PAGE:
The problem with turning it into an ongoing TV series is, therefore, pretty obvious. If this premise could only just sustain a very tight 87-minute-long movie, how could it possibly work over a season of ten twenty-minute-long episodes, let alone over several seasons?

As only one of the two completed seasons is available on Showmax in this country, I can't say whether it can indeed maintain its momentum over multiple seasons, but it certainly has so far. And, seeing that it has already been renewed for a third season after an even more rapturously received sophomore year, there's certainly reason to be optimistic about its future prospects.

With Taika Waititi having mountains of work thrown his way after pumping out a string of critical and commercial home-runs over the past few years, it has fallen on Jermaine Clement to take the reins as sole showrunner of the TV adaptation – with Taika still popping in for the odd directorial job, screenplay and cameo appearance, of course – and he has somehow not only managed to replicate the film's success, but has actually far surpassed it.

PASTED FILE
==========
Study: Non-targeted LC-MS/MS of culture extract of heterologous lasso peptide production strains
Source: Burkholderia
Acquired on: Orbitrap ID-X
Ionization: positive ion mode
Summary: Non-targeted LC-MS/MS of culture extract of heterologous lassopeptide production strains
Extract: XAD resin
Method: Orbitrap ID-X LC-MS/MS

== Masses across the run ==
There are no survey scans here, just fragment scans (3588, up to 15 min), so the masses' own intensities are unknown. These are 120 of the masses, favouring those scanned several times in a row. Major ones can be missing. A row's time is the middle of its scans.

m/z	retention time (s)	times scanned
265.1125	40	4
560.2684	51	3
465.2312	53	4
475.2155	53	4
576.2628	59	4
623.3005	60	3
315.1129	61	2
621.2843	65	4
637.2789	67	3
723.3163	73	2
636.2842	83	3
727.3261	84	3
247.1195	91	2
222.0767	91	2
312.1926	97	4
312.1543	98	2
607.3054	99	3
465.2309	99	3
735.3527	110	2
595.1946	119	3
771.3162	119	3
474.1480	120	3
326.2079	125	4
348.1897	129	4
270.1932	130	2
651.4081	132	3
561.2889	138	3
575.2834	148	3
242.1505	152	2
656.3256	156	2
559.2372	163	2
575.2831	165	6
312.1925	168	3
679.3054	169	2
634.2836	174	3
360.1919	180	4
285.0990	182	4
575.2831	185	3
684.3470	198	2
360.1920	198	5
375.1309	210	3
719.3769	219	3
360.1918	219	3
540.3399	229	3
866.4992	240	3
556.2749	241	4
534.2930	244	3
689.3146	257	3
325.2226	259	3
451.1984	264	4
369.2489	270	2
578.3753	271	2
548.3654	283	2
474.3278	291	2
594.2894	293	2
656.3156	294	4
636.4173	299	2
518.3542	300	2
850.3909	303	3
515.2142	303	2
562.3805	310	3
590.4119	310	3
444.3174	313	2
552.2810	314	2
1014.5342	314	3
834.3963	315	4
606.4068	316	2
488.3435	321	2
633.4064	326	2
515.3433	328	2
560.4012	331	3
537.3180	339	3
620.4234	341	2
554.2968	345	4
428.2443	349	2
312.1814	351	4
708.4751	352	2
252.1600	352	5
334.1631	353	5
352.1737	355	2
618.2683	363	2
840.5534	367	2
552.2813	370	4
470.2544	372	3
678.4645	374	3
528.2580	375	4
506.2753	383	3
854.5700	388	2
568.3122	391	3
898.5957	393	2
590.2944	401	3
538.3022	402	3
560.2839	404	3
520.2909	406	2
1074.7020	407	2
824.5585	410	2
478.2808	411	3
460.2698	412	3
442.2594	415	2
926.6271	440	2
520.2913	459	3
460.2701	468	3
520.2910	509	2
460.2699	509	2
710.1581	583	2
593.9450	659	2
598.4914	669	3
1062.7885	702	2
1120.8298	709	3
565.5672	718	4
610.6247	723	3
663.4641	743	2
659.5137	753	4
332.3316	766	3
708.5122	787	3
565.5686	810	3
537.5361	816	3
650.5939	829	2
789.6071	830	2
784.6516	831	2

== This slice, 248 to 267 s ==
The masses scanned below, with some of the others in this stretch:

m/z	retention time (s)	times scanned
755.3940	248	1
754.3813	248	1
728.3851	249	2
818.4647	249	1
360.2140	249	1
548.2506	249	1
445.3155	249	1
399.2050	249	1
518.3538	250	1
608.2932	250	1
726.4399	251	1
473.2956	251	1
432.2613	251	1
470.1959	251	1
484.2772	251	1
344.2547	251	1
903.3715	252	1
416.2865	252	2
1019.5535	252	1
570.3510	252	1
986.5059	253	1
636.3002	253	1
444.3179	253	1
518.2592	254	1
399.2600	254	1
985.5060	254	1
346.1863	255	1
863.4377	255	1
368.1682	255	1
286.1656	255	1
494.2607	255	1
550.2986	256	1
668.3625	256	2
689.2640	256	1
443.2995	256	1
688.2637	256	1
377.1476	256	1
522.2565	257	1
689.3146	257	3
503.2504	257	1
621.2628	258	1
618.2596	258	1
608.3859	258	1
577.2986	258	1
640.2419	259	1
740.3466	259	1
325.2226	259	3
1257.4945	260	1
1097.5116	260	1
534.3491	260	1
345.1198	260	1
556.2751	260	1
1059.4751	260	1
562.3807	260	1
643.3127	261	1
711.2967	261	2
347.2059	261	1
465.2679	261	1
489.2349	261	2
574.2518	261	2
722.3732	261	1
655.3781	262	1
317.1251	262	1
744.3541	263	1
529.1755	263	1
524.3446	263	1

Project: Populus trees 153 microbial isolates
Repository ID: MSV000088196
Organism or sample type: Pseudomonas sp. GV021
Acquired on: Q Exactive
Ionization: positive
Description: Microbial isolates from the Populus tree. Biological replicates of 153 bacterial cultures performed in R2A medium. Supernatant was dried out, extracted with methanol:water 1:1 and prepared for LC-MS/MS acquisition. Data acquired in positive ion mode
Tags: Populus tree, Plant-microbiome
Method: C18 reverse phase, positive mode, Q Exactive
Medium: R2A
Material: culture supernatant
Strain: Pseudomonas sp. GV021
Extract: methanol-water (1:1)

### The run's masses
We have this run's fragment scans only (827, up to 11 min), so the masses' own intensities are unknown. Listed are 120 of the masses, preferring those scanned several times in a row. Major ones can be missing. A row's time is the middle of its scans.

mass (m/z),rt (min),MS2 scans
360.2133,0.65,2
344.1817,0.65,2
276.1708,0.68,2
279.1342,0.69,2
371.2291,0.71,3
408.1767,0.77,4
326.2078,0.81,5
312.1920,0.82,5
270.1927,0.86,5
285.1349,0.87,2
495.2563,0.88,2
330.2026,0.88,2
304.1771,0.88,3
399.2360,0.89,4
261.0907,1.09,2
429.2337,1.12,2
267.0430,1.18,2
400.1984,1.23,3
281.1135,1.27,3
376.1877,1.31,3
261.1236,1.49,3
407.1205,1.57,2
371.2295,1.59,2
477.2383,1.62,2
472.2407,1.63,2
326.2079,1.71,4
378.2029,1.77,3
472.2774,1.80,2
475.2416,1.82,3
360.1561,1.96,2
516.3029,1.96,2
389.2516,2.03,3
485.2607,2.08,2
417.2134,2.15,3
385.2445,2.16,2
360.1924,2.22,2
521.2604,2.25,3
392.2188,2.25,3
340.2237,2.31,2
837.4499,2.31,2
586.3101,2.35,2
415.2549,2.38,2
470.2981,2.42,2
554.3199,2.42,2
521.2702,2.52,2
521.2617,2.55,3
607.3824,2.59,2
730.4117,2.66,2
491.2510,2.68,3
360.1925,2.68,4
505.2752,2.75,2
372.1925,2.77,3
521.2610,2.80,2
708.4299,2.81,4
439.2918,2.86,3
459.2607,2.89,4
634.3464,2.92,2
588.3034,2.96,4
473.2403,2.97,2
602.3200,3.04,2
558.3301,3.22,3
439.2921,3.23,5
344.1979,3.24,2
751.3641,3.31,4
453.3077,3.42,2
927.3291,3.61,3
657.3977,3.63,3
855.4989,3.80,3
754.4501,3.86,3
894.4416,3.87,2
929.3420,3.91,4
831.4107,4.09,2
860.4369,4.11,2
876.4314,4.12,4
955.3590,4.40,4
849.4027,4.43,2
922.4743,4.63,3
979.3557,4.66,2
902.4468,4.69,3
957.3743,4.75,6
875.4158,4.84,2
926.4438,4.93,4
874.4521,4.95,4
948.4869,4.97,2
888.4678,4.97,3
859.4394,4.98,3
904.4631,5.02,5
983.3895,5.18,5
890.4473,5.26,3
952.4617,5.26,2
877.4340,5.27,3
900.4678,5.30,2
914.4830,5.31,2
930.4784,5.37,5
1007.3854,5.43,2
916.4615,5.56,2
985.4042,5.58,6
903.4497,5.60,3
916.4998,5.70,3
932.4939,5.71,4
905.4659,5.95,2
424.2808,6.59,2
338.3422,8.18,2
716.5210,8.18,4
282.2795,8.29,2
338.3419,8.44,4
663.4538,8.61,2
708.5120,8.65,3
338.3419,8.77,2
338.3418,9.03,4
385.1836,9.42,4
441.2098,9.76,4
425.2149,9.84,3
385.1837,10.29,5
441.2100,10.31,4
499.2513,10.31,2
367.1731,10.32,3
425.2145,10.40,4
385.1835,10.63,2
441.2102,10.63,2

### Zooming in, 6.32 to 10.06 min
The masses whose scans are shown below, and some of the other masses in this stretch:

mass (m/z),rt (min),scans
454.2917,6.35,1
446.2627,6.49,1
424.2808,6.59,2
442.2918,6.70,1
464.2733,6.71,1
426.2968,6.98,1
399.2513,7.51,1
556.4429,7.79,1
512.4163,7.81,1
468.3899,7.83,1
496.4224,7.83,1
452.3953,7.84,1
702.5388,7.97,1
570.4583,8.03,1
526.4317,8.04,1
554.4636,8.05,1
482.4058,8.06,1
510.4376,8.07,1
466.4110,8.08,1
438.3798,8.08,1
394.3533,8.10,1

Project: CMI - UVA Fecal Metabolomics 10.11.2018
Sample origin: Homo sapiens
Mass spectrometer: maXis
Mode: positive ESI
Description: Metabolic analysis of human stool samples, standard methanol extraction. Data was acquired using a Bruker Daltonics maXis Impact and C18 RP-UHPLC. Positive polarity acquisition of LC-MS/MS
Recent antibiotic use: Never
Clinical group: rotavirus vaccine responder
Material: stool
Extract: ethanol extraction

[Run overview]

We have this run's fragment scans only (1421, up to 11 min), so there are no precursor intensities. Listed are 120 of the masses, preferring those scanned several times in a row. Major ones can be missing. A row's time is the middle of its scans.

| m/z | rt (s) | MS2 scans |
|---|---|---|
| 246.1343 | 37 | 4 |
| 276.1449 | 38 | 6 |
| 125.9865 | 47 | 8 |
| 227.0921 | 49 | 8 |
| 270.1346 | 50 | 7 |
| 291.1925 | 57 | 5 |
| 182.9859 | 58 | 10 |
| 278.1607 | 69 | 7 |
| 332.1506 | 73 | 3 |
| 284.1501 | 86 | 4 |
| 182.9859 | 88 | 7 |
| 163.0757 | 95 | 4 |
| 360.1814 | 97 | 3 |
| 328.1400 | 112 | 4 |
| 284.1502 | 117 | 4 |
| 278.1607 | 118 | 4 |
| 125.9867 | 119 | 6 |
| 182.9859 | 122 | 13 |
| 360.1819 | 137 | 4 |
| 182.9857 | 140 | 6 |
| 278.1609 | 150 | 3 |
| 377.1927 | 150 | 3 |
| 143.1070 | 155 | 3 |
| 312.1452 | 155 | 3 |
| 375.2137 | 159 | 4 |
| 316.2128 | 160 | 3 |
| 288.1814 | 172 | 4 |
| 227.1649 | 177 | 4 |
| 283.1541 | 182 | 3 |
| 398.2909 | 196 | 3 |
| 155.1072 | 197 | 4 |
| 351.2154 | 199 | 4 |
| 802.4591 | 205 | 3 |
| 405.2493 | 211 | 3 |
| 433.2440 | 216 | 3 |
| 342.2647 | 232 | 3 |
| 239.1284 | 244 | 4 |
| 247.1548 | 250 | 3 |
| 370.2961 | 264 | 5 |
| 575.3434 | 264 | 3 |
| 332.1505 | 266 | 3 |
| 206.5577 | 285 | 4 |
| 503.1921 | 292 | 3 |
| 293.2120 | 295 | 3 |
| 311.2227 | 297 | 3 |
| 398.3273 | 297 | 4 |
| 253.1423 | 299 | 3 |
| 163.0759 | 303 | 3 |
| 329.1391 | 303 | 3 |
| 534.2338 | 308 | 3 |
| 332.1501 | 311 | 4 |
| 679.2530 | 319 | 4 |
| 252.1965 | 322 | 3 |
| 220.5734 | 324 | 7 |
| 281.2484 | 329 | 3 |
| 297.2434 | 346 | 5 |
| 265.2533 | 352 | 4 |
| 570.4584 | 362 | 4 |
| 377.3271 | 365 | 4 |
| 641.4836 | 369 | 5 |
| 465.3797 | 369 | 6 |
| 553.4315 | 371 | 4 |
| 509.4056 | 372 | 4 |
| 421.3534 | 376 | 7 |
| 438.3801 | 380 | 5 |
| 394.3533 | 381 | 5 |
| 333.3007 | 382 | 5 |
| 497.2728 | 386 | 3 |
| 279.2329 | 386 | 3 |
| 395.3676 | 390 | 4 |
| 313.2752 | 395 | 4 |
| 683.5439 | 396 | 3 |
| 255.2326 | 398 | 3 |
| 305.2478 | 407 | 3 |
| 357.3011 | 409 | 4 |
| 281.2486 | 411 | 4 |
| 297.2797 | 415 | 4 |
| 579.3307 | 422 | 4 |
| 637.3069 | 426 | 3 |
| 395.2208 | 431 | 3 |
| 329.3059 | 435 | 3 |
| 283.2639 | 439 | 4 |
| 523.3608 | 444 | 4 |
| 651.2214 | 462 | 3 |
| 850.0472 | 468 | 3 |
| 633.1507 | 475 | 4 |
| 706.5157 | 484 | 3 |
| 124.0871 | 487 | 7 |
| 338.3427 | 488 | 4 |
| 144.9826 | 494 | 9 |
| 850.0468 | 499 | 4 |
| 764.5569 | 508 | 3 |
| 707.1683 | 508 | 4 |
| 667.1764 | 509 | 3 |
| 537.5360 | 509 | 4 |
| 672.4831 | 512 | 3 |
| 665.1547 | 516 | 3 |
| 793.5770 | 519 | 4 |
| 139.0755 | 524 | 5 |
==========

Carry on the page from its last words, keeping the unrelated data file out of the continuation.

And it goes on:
Twenty-minute (if you'll pardon the pun) bite-sized chunks are, as it turns out, by far the preferred way to consume this particular creation. Clement keeps quite close to the style, feel and oddball humour of the film, but betters it by both expanding on and condensing its winning formula.